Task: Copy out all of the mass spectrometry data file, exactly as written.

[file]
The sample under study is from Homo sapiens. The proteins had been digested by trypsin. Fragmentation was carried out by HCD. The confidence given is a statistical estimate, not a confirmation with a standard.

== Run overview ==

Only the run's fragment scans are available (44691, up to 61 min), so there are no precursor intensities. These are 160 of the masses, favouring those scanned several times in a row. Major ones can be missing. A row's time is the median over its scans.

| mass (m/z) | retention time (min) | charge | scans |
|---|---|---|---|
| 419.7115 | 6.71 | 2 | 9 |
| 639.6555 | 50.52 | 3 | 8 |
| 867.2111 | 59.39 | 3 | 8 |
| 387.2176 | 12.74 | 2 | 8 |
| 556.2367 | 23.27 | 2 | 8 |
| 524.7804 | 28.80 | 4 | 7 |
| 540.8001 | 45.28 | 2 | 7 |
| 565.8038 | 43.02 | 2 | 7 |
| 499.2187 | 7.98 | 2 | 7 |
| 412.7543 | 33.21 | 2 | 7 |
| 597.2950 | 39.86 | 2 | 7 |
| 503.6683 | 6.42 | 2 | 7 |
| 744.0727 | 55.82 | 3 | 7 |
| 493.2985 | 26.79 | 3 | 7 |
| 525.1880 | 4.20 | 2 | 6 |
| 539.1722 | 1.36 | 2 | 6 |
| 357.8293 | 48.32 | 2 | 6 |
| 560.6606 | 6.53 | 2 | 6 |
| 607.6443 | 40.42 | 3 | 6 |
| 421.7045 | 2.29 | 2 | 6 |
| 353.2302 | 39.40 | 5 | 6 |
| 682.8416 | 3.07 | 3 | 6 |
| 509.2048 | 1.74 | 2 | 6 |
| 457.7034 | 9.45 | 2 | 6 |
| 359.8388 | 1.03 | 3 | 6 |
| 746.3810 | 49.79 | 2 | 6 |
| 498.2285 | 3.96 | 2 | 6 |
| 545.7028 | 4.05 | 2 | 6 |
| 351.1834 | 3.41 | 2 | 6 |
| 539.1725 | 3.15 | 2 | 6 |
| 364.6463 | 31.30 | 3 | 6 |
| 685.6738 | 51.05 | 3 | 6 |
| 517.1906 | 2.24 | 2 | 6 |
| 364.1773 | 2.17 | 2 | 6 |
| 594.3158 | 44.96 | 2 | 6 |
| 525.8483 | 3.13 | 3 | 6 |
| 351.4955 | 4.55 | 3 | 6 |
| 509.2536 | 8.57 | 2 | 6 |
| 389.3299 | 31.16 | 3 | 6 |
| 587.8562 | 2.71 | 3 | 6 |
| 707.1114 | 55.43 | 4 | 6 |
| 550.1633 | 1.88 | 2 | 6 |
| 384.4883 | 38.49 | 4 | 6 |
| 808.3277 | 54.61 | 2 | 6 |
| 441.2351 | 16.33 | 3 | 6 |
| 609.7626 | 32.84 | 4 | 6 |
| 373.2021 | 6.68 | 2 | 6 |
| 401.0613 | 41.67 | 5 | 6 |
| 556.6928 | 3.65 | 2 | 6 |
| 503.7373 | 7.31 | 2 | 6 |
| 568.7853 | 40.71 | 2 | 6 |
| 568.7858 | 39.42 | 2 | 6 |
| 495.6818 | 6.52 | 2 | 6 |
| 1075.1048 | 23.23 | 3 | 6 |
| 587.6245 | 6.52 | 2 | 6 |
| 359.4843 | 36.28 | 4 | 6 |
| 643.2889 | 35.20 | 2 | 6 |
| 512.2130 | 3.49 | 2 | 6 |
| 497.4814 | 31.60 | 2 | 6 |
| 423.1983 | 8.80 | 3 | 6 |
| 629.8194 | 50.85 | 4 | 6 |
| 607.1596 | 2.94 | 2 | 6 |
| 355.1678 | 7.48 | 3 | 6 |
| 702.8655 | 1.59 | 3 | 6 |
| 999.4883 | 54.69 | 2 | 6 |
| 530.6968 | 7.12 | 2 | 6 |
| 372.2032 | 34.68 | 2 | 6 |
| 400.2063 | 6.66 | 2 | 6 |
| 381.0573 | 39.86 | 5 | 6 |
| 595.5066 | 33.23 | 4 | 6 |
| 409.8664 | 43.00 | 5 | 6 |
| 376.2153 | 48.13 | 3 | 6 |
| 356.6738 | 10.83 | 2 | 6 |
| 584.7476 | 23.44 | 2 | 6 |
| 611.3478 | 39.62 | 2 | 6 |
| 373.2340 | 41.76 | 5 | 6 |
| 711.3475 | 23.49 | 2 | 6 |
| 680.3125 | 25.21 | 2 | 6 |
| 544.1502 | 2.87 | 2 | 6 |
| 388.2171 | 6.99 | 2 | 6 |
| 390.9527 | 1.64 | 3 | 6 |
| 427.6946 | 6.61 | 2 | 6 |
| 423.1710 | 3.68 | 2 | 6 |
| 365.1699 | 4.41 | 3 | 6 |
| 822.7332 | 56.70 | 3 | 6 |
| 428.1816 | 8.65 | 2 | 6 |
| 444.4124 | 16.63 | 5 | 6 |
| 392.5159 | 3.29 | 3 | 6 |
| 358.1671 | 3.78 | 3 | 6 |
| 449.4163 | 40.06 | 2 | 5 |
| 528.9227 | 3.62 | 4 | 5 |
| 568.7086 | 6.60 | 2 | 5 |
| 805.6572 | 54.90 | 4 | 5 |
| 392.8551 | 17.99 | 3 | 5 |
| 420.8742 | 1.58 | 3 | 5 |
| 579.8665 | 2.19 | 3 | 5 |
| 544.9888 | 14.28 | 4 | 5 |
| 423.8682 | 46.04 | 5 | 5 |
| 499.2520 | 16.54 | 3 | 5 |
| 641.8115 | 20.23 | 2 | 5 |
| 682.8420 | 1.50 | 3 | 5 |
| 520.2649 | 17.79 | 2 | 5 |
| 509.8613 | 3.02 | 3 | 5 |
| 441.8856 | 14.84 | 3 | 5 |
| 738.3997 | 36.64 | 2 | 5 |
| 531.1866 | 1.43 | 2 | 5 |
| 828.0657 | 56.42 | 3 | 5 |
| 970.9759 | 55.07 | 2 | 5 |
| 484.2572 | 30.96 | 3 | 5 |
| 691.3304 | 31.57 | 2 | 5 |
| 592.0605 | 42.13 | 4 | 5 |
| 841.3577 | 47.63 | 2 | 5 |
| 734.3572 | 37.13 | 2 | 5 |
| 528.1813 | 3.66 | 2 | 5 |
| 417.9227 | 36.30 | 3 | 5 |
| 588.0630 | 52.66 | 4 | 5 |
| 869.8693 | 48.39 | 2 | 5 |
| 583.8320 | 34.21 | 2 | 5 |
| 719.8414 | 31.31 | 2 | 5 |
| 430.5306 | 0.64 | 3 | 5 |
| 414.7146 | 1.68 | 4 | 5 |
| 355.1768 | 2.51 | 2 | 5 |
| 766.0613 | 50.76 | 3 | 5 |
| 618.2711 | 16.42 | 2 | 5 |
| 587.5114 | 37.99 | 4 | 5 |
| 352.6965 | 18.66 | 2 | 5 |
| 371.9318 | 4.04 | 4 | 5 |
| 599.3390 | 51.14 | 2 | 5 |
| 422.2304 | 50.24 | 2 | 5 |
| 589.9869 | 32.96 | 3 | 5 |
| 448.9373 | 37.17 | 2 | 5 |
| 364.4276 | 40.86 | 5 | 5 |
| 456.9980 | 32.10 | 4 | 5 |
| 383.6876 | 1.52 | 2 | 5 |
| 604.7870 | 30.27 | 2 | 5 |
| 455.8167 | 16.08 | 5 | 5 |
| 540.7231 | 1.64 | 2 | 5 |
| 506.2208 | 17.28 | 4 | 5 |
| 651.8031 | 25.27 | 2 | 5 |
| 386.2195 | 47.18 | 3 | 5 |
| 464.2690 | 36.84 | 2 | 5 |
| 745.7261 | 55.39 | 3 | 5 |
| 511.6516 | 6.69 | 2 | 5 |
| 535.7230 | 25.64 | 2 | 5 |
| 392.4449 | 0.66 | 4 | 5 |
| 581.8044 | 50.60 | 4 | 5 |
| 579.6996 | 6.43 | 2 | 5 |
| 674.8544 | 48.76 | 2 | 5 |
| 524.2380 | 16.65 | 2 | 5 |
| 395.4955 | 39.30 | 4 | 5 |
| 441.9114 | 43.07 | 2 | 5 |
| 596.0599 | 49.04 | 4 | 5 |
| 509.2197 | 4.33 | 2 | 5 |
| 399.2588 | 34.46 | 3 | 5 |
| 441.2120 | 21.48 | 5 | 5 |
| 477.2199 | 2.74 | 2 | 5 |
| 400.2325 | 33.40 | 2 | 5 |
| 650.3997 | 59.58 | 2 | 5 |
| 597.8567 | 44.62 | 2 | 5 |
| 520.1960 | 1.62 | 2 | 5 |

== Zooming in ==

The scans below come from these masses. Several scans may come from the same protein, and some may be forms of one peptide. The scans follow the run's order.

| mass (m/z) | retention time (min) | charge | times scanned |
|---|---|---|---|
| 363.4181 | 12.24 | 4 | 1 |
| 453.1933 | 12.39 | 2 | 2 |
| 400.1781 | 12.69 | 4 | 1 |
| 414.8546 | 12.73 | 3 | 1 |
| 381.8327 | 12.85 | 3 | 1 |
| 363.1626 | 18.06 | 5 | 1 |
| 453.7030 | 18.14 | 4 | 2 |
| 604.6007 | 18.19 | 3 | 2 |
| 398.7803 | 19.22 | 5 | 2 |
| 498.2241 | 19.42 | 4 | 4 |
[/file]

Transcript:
The sample under study is from Homo sapiens. The proteins had been digested by trypsin. Fragmentation was carried out by HCD. The confidence given is a statistical estimate, not a confirmation with a standard.

== Run overview ==

Only the run's fragment scans are available (44691, up to 61 min), so there are no precursor intensities. These are 160 of the masses, favouring those scanned several times in a row. Major ones can be missing. A row's time is the median over its scans.

| mass (m/z) | retention time (min) | charge | scans |
|---|---|---|---|
| 419.7115 | 6.71 | 2 | 9 |
| 639.6555 | 50.52 | 3 | 8 |
| 867.2111 | 59.39 | 3 | 8 |
| 387.2176 | 12.74 | 2 | 8 |
| 556.2367 | 23.27 | 2 | 8 |
| 524.7804 | 28.80 | 4 | 7 |
| 540.8001 | 45.28 | 2 | 7 |
| 565.8038 | 43.02 | 2 | 7 |
| 499.2187 | 7.98 | 2 | 7 |
| 412.7543 | 33.21 | 2 | 7 |
| 597.2950 | 39.86 | 2 | 7 |
| 503.6683 | 6.42 | 2 | 7 |
| 744.0727 | 55.82 | 3 | 7 |
| 493.2985 | 26.79 | 3 | 7 |
| 525.1880 | 4.20 | 2 | 6 |
| 539.1722 | 1.36 | 2 | 6 |
| 357.8293 | 48.32 | 2 | 6 |
| 560.6606 | 6.53 | 2 | 6 |
| 607.6443 | 40.42 | 3 | 6 |
| 421.7045 | 2.29 | 2 | 6 |
| 353.2302 | 39.40 | 5 | 6 |
| 682.8416 | 3.07 | 3 | 6 |
| 509.2048 | 1.74 | 2 | 6 |
| 457.7034 | 9.45 | 2 | 6 |
| 359.8388 | 1.03 | 3 | 6 |
| 746.3810 | 49.79 | 2 | 6 |
| 498.2285 | 3.96 | 2 | 6 |
| 545.7028 | 4.05 | 2 | 6 |
| 351.1834 | 3.41 | 2 | 6 |
| 539.1725 | 3.15 | 2 | 6 |
| 364.6463 | 31.30 | 3 | 6 |
| 685.6738 | 51.05 | 3 | 6 |
| 517.1906 | 2.24 | 2 | 6 |
| 364.1773 | 2.17 | 2 | 6 |
| 594.3158 | 44.96 | 2 | 6 |
| 525.8483 | 3.13 | 3 | 6 |
| 351.4955 | 4.55 | 3 | 6 |
| 509.2536 | 8.57 | 2 | 6 |
| 389.3299 | 31.16 | 3 | 6 |
| 587.8562 | 2.71 | 3 | 6 |
| 707.1114 | 55.43 | 4 | 6 |
| 550.1633 | 1.88 | 2 | 6 |
| 384.4883 | 38.49 | 4 | 6 |
| 808.3277 | 54.61 | 2 | 6 |
| 441.2351 | 16.33 | 3 | 6 |
| 609.7626 | 32.84 | 4 | 6 |
| 373.2021 | 6.68 | 2 | 6 |
| 401.0613 | 41.67 | 5 | 6 |
| 556.6928 | 3.65 | 2 | 6 |
| 503.7373 | 7.31 | 2 | 6 |
| 568.7853 | 40.71 | 2 | 6 |
| 568.7858 | 39.42 | 2 | 6 |
| 495.6818 | 6.52 | 2 | 6 |
| 1075.1048 | 23.23 | 3 | 6 |
| 587.6245 | 6.52 | 2 | 6 |
| 359.4843 | 36.28 | 4 | 6 |
| 643.2889 | 35.20 | 2 | 6 |
| 512.2130 | 3.49 | 2 | 6 |
| 497.4814 | 31.60 | 2 | 6 |
| 423.1983 | 8.80 | 3 | 6 |
| 629.8194 | 50.85 | 4 | 6 |
| 607.1596 | 2.94 | 2 | 6 |
| 355.1678 | 7.48 | 3 | 6 |
| 702.8655 | 1.59 | 3 | 6 |
| 999.4883 | 54.69 | 2 | 6 |
| 530.6968 | 7.12 | 2 | 6 |
| 372.2032 | 34.68 | 2 | 6 |
| 400.2063 | 6.66 | 2 | 6 |
| 381.0573 | 39.86 | 5 | 6 |
| 595.5066 | 33.23 | 4 | 6 |
| 409.8664 | 43.00 | 5 | 6 |
| 376.2153 | 48.13 | 3 | 6 |
| 356.6738 | 10.83 | 2 | 6 |
| 584.7476 | 23.44 | 2 | 6 |
| 611.3478 | 39.62 | 2 | 6 |
| 373.2340 | 41.76 | 5 | 6 |
| 711.3475 | 23.49 | 2 | 6 |
| 680.3125 | 25.21 | 2 | 6 |
| 544.1502 | 2.87 | 2 | 6 |
| 388.2171 | 6.99 | 2 | 6 |
| 390.9527 | 1.64 | 3 | 6 |
| 427.6946 | 6.61 | 2 | 6 |
| 423.1710 | 3.68 | 2 | 6 |
| 365.1699 | 4.41 | 3 | 6 |
| 822.7332 | 56.70 | 3 | 6 |
| 428.1816 | 8.65 | 2 | 6 |
| 444.4124 | 16.63 | 5 | 6 |
| 392.5159 | 3.29 | 3 | 6 |
| 358.1671 | 3.78 | 3 | 6 |
| 449.4163 | 40.06 | 2 | 5 |
| 528.9227 | 3.62 | 4 | 5 |
| 568.7086 | 6.60 | 2 | 5 |
| 805.6572 | 54.90 | 4 | 5 |
| 392.8551 | 17.99 | 3 | 5 |
| 420.8742 | 1.58 | 3 | 5 |
| 579.8665 | 2.19 | 3 | 5 |
| 544.9888 | 14.28 | 4 | 5 |
| 423.8682 | 46.04 | 5 | 5 |
| 499.2520 | 16.54 | 3 | 5 |
| 641.8115 | 20.23 | 2 | 5 |
| 682.8420 | 1.50 | 3 | 5 |
| 520.2649 | 17.79 | 2 | 5 |
| 509.8613 | 3.02 | 3 | 5 |
| 441.8856 | 14.84 | 3 | 5 |
| 738.3997 | 36.64 | 2 | 5 |
| 531.1866 | 1.43 | 2 | 5 |
| 828.0657 | 56.42 | 3 | 5 |
| 970.9759 | 55.07 | 2 | 5 |
| 484.2572 | 30.96 | 3 | 5 |
| 691.3304 | 31.57 | 2 | 5 |
| 592.0605 | 42.13 | 4 | 5 |
| 841.3577 | 47.63 | 2 | 5 |
| 734.3572 | 37.13 | 2 | 5 |
| 528.1813 | 3.66 | 2 | 5 |
| 417.9227 | 36.30 | 3 | 5 |
| 588.0630 | 52.66 | 4 | 5 |
| 869.8693 | 48.39 | 2 | 5 |
| 583.8320 | 34.21 | 2 | 5 |
| 719.8414 | 31.31 | 2 | 5 |
| 430.5306 | 0.64 | 3 | 5 |
| 414.7146 | 1.68 | 4 | 5 |
| 355.1768 | 2.51 | 2 | 5 |
| 766.0613 | 50.76 | 3 | 5 |
| 618.2711 | 16.42 | 2 | 5 |
| 587.5114 | 37.99 | 4 | 5 |
| 352.6965 | 18.66 | 2 | 5 |
| 371.9318 | 4.04 | 4 | 5 |
| 599.3390 | 51.14 | 2 | 5 |
| 422.2304 | 50.24 | 2 | 5 |
| 589.9869 | 32.96 | 3 | 5 |
| 448.9373 | 37.17 | 2 | 5 |
| 364.4276 | 40.86 | 5 | 5 |
| 456.9980 | 32.10 | 4 | 5 |
| 383.6876 | 1.52 | 2 | 5 |
| 604.7870 | 30.27 | 2 | 5 |
| 455.8167 | 16.08 | 5 | 5 |
| 540.7231 | 1.64 | 2 | 5 |
| 506.2208 | 17.28 | 4 | 5 |
| 651.8031 | 25.27 | 2 | 5 |
| 386.2195 | 47.18 | 3 | 5 |
| 464.2690 | 36.84 | 2 | 5 |
| 745.7261 | 55.39 | 3 | 5 |
| 511.6516 | 6.69 | 2 | 5 |
| 535.7230 | 25.64 | 2 | 5 |
| 392.4449 | 0.66 | 4 | 5 |
| 581.8044 | 50.60 | 4 | 5 |
| 579.6996 | 6.43 | 2 | 5 |
| 674.8544 | 48.76 | 2 | 5 |
| 524.2380 | 16.65 | 2 | 5 |
| 395.4955 | 39.30 | 4 | 5 |
| 441.9114 | 43.07 | 2 | 5 |
| 596.0599 | 49.04 | 4 | 5 |
| 509.2197 | 4.33 | 2 | 5 |
| 399.2588 | 34.46 | 3 | 5 |
| 441.2120 | 21.48 | 5 | 5 |
| 477.2199 | 2.74 | 2 | 5 |
| 400.2325 | 33.40 | 2 | 5 |
| 650.3997 | 59.58 | 2 | 5 |
| 597.8567 | 44.62 | 2 | 5 |
| 520.1960 | 1.62 | 2 | 5 |

== Zooming in ==

The scans below come from these masses. Several scans may come from the same protein, and some may be forms of one peptide. The scans follow the run's order.

| mass (m/z) | retention time (min) | charge | times scanned |
|---|---|---|---|
| 363.4181 | 12.24 | 4 | 1 |
| 453.1933 | 12.39 | 2 | 2 |
| 400.1781 | 12.69 | 4 | 1 |
| 414.8546 | 12.73 | 3 | 1 |
| 381.8327 | 12.85 | 3 | 1 |
| 363.1626 | 18.06 | 5 | 1 |
| 453.7030 | 18.14 | 4 | 2 |
| 604.6007 | 18.19 | 3 | 2 |
| 398.7803 | 19.22 | 5 | 2 |
| 498.2241 | 19.42 | 4 | 4 |